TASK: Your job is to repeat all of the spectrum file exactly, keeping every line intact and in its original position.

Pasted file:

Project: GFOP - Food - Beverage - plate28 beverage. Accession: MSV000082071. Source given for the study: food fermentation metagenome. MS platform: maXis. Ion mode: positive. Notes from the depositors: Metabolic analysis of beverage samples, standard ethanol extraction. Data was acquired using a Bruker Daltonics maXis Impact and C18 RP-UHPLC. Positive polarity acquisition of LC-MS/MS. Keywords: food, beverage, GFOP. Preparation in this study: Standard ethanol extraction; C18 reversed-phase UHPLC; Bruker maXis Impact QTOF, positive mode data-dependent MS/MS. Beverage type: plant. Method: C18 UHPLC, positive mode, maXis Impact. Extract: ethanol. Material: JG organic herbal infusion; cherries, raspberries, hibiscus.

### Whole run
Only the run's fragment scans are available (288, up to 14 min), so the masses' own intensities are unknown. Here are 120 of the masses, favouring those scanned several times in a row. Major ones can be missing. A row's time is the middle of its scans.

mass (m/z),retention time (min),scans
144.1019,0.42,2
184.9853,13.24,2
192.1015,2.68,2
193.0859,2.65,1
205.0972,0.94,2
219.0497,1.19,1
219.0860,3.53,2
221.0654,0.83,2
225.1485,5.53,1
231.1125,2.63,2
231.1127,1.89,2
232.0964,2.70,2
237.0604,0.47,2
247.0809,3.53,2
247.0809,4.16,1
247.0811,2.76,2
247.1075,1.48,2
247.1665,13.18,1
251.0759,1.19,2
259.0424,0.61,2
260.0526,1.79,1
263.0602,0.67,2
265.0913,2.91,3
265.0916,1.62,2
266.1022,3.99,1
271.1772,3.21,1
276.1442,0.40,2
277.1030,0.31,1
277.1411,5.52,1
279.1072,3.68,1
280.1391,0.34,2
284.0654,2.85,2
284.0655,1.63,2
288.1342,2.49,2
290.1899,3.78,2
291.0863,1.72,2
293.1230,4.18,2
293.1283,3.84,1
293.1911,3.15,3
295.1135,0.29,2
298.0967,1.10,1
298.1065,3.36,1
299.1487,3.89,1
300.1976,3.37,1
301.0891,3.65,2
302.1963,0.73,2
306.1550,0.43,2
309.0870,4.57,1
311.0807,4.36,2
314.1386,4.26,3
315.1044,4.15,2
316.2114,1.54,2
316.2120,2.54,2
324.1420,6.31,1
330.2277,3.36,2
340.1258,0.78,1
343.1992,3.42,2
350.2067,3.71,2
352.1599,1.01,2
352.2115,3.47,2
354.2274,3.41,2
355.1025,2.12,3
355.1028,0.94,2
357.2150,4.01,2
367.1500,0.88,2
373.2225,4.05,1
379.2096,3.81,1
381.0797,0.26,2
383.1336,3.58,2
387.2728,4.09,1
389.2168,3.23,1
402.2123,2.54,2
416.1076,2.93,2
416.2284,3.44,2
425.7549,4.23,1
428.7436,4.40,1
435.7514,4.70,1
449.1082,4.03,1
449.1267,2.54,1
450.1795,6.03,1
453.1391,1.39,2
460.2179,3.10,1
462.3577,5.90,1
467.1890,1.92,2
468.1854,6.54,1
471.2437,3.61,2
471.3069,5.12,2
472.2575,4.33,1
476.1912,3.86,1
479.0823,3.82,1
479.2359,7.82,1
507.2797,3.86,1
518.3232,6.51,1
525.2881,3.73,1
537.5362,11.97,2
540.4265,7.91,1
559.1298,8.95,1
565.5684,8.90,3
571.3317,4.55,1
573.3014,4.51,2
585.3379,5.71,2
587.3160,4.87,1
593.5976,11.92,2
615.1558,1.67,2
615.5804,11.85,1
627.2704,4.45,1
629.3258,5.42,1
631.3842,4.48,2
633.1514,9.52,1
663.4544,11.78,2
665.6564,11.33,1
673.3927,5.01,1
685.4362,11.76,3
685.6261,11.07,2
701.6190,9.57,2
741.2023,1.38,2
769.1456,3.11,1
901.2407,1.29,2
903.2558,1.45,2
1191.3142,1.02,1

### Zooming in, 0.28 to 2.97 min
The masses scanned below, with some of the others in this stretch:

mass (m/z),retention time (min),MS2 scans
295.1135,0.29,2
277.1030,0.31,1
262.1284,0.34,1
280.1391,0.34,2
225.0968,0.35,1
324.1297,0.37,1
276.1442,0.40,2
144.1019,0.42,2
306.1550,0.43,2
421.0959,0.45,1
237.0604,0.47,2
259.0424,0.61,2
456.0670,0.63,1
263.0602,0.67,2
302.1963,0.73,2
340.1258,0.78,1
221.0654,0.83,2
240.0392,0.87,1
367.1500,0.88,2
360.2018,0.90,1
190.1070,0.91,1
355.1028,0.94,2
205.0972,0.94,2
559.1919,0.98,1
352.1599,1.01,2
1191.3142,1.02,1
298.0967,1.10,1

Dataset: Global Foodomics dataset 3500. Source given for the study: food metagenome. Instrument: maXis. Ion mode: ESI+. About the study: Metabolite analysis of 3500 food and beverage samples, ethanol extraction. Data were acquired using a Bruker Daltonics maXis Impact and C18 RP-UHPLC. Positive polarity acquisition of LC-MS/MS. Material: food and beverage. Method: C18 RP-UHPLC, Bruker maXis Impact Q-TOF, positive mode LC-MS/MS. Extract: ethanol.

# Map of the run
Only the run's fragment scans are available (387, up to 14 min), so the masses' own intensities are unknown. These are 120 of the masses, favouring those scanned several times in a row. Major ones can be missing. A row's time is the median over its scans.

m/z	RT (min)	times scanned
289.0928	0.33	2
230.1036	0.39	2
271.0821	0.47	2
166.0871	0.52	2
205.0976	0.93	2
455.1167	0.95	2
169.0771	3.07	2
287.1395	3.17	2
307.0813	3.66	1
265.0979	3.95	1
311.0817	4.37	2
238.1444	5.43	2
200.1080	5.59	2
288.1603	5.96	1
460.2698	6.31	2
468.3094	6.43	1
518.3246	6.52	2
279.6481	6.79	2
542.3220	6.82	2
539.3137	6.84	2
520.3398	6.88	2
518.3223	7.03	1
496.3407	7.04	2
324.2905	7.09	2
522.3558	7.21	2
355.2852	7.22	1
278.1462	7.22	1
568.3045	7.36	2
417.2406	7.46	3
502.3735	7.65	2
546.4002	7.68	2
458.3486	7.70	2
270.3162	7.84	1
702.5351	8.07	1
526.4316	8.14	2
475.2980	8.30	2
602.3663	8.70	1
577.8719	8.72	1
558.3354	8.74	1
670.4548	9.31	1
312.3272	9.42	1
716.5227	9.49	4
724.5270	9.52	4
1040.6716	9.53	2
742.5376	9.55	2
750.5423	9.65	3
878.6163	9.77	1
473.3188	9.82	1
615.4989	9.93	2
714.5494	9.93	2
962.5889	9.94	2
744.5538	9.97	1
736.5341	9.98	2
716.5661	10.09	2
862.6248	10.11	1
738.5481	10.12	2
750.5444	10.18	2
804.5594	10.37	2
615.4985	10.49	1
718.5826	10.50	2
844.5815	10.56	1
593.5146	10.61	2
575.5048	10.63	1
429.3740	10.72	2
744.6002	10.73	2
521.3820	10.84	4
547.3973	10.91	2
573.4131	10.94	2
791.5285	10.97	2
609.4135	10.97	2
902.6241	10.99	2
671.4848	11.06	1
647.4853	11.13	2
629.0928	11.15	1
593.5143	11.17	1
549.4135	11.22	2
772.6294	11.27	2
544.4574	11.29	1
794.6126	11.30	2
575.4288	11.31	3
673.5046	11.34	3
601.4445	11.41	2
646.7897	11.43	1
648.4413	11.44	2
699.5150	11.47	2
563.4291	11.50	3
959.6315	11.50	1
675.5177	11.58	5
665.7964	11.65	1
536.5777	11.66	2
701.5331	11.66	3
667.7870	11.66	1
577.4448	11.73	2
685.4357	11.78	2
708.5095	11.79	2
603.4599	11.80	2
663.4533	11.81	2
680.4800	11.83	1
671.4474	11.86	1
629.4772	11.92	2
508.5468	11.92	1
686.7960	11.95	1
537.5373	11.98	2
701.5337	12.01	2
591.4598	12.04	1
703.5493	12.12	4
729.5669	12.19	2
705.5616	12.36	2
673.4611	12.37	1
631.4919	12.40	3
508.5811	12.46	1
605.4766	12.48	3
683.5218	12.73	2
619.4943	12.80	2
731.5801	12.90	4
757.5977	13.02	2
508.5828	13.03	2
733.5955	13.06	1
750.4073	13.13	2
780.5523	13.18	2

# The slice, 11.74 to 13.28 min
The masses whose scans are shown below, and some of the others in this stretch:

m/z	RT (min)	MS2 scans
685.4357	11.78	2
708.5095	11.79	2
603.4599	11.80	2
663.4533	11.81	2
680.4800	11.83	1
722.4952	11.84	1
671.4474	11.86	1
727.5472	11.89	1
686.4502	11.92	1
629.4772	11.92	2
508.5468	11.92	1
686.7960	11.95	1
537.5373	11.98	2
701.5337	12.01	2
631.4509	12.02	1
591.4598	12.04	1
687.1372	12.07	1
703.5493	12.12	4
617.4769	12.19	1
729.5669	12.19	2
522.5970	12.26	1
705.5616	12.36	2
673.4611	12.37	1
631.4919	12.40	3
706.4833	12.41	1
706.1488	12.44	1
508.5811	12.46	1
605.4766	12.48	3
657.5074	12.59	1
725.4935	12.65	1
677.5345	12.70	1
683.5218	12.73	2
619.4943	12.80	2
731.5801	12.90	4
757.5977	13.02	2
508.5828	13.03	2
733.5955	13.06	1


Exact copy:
Project: GFOP - Food - Beverage - plate28 beverage. Accession: MSV000082071. Source given for the study: food fermentation metagenome. MS platform: maXis. Ion mode: positive. Notes from the depositors: Metabolic analysis of beverage samples, standard ethanol extraction. Data was acquired using a Bruker Daltonics maXis Impact and C18 RP-UHPLC. Positive polarity acquisition of LC-MS/MS. Keywords: food, beverage, GFOP. Preparation in this study: Standard ethanol extraction; C18 reversed-phase UHPLC; Bruker maXis Impact QTOF, positive mode data-dependent MS/MS. Beverage type: plant. Method: C18 UHPLC, positive mode, maXis Impact. Extract: ethanol. Material: JG organic herbal infusion; cherries, raspberries, hibiscus.

### Whole run
Only the run's fragment scans are available (288, up to 14 min), so the masses' own intensities are unknown. Here are 120 of the masses, favouring those scanned several times in a row. Major ones can be missing. A row's time is the middle of its scans.

mass (m/z),retention time (min),scans
144.1019,0.42,2
184.9853,13.24,2
192.1015,2.68,2
193.0859,2.65,1
205.0972,0.94,2
219.0497,1.19,1
219.0860,3.53,2
221.0654,0.83,2
225.1485,5.53,1
231.1125,2.63,2
231.1127,1.89,2
232.0964,2.70,2
237.0604,0.47,2
247.0809,3.53,2
247.0809,4.16,1
247.0811,2.76,2
247.1075,1.48,2
247.1665,13.18,1
251.0759,1.19,2
259.0424,0.61,2
260.0526,1.79,1
263.0602,0.67,2
265.0913,2.91,3
265.0916,1.62,2
266.1022,3.99,1
271.1772,3.21,1
276.1442,0.40,2
277.1030,0.31,1
277.1411,5.52,1
279.1072,3.68,1
280.1391,0.34,2
284.0654,2.85,2
284.0655,1.63,2
288.1342,2.49,2
290.1899,3.78,2
291.0863,1.72,2
293.1230,4.18,2
293.1283,3.84,1
293.1911,3.15,3
295.1135,0.29,2
298.0967,1.10,1
298.1065,3.36,1
299.1487,3.89,1
300.1976,3.37,1
301.0891,3.65,2
302.1963,0.73,2
306.1550,0.43,2
309.0870,4.57,1
311.0807,4.36,2
314.1386,4.26,3
315.1044,4.15,2
316.2114,1.54,2
316.2120,2.54,2
324.1420,6.31,1
330.2277,3.36,2
340.1258,0.78,1
343.1992,3.42,2
350.2067,3.71,2
352.1599,1.01,2
352.2115,3.47,2
354.2274,3.41,2
355.1025,2.12,3
355.1028,0.94,2
357.2150,4.01,2
367.1500,0.88,2
373.2225,4.05,1
379.2096,3.81,1
381.0797,0.26,2
383.1336,3.58,2
387.2728,4.09,1
389.2168,3.23,1
402.2123,2.54,2
416.1076,2.93,2
416.2284,3.44,2
425.7549,4.23,1
428.7436,4.40,1
435.7514,4.70,1
449.1082,4.03,1
449.1267,2.54,1
450.1795,6.03,1
453.1391,1.39,2
460.2179,3.10,1
462.3577,5.90,1
467.1890,1.92,2
468.1854,6.54,1
471.2437,3.61,2
471.3069,5.12,2
472.2575,4.33,1
476.1912,3.86,1
479.0823,3.82,1
479.2359,7.82,1
507.2797,3.86,1
518.3232,6.51,1
525.2881,3.73,1
537.5362,11.97,2
540.4265,7.91,1
559.1298,8.95,1
565.5684,8.90,3
571.3317,4.55,1
573.3014,4.51,2
585.3379,5.71,2
587.3160,4.87,1
593.5976,11.92,2
615.1558,1.67,2
615.5804,11.85,1
627.2704,4.45,1
629.3258,5.42,1
631.3842,4.48,2
633.1514,9.52,1
663.4544,11.78,2
665.6564,11.33,1
673.3927,5.01,1
685.4362,11.76,3
685.6261,11.07,2
701.6190,9.57,2
741.2023,1.38,2
769.1456,3.11,1
901.2407,1.29,2
903.2558,1.45,2
1191.3142,1.02,1

### Zooming in, 0.28 to 2.97 min
The masses scanned below, with some of the others in this stretch:

mass (m/z),retention time (min),MS2 scans
295.1135,0.29,2
277.1030,0.31,1
262.1284,0.34,1
280.1391,0.34,2
225.0968,0.35,1
324.1297,0.37,1
276.1442,0.40,2
144.1019,0.42,2
306.1550,0.43,2
421.0959,0.45,1
237.0604,0.47,2
259.0424,0.61,2
456.0670,0.63,1
263.0602,0.67,2
302.1963,0.73,2
340.1258,0.78,1
221.0654,0.83,2
240.0392,0.87,1
367.1500,0.88,2
360.2018,0.90,1
190.1070,0.91,1
355.1028,0.94,2
205.0972,0.94,2
559.1919,0.98,1
352.1599,1.01,2
1191.3142,1.02,1
298.0967,1.10,1

Dataset: Global Foodomics dataset 3500. Source given for the study: food metagenome. Instrument: maXis. Ion mode: ESI+. About the study: Metabolite analysis of 3500 food and beverage samples, ethanol extraction. Data were acquired using a Bruker Daltonics maXis Impact and C18 RP-UHPLC. Positive polarity acquisition of LC-MS/MS. Material: food and beverage. Method: C18 RP-UHPLC, Bruker maXis Impact Q-TOF, positive mode LC-MS/MS. Extract: ethanol.

# Map of the run
Only the run's fragment scans are available (387, up to 14 min), so the masses' own intensities are unknown. These are 120 of the masses, favouring those scanned several times in a row. Major ones can be missing. A row's time is the median over its scans.

m/z	RT (min)	times scanned
289.0928	0.33	2
230.1036	0.39	2
271.0821	0.47	2
166.0871	0.52	2
205.0976	0.93	2
455.1167	0.95	2
169.0771	3.07	2
287.1395	3.17	2
307.0813	3.66	1
265.0979	3.95	1
311.0817	4.37	2
238.1444	5.43	2
200.1080	5.59	2
288.1603	5.96	1
460.2698	6.31	2
468.3094	6.43	1
518.3246	6.52	2
279.6481	6.79	2
542.3220	6.82	2
539.3137	6.84	2
520.3398	6.88	2
518.3223	7.03	1
496.3407	7.04	2
324.2905	7.09	2
522.3558	7.21	2
355.2852	7.22	1
278.1462	7.22	1
568.3045	7.36	2
417.2406	7.46	3
502.3735	7.65	2
546.4002	7.68	2
458.3486	7.70	2
270.3162	7.84	1
702.5351	8.07	1
526.4316	8.14	2
475.2980	8.30	2
602.3663	8.70	1
577.8719	8.72	1
558.3354	8.74	1
670.4548	9.31	1
312.3272	9.42	1
716.5227	9.49	4
724.5270	9.52	4
1040.6716	9.53	2
742.5376	9.55	2
750.5423	9.65	3
878.6163	9.77	1
473.3188	9.82	1
615.4989	9.93	2
714.5494	9.93	2
962.5889	9.94	2
744.5538	9.97	1
736.5341	9.98	2
716.5661	10.09	2
862.6248	10.11	1
738.5481	10.12	2
750.5444	10.18	2
804.5594	10.37	2
615.4985	10.49	1
718.5826	10.50	2
844.5815	10.56	1
593.5146	10.61	2
575.5048	10.63	1
429.3740	10.72	2
744.6002	10.73	2
521.3820	10.84	4
547.3973	10.91	2
573.4131	10.94	2
791.5285	10.97	2
609.4135	10.97	2
902.6241	10.99	2
671.4848	11.06	1
647.4853	11.13	2
629.0928	11.15	1
593.5143	11.17	1
549.4135	11.22	2
772.6294	11.27	2
544.4574	11.29	1
794.6126	11.30	2
575.4288	11.31	3
673.5046	11.34	3
601.4445	11.41	2
646.7897	11.43	1
648.4413	11.44	2
699.5150	11.47	2
563.4291	11.50	3
959.6315	11.50	1
675.5177	11.58	5
665.7964	11.65	1
536.5777	11.66	2
701.5331	11.66	3
667.7870	11.66	1
577.4448	11.73	2
685.4357	11.78	2
708.5095	11.79	2
603.4599	11.80	2
663.4533	11.81	2
680.4800	11.83	1
671.4474	11.86	1
629.4772	11.92	2
508.5468	11.92	1
686.7960	11.95	1
537.5373	11.98	2
701.5337	12.01	2
591.4598	12.04	1
703.5493	12.12	4
729.5669	12.19	2
705.5616	12.36	2
673.4611	12.37	1
631.4919	12.40	3
508.5811	12.46	1
605.4766	12.48	3
683.5218	12.73	2
619.4943	12.80	2
731.5801	12.90	4
757.5977	13.02	2
508.5828	13.03	2
733.5955	13.06	1
750.4073	13.13	2
780.5523	13.18	2

# The slice, 11.74 to 13.28 min
The masses whose scans are shown below, and some of the others in this stretch:

m/z	RT (min)	MS2 scans
685.4357	11.78	2
708.5095	11.79	2
603.4599	11.80	2
663.4533	11.81	2
680.4800	11.83	1
722.4952	11.84	1
671.4474	11.86	1
727.5472	11.89	1
686.4502	11.92	1
629.4772	11.92	2
508.5468	11.92	1
686.7960	11.95	1
537.5373	11.98	2
701.5337	12.01	2
631.4509	12.02	1
591.4598	12.04	1
687.1372	12.07	1
703.5493	12.12	4
617.4769	12.19	1
729.5669	12.19	2
522.5970	12.26	1
705.5616	12.36	2
673.4611	12.37	1
631.4919	12.40	3
706.4833	12.41	1
706.1488	12.44	1
508.5811	12.46	1
605.4766	12.48	3
657.5074	12.59	1
725.4935	12.65	1
677.5345	12.70	1
683.5218	12.73	2
619.4943	12.80	2
731.5801	12.90	4
757.5977	13.02	2
508.5828	13.03	2
733.5955	13.06	1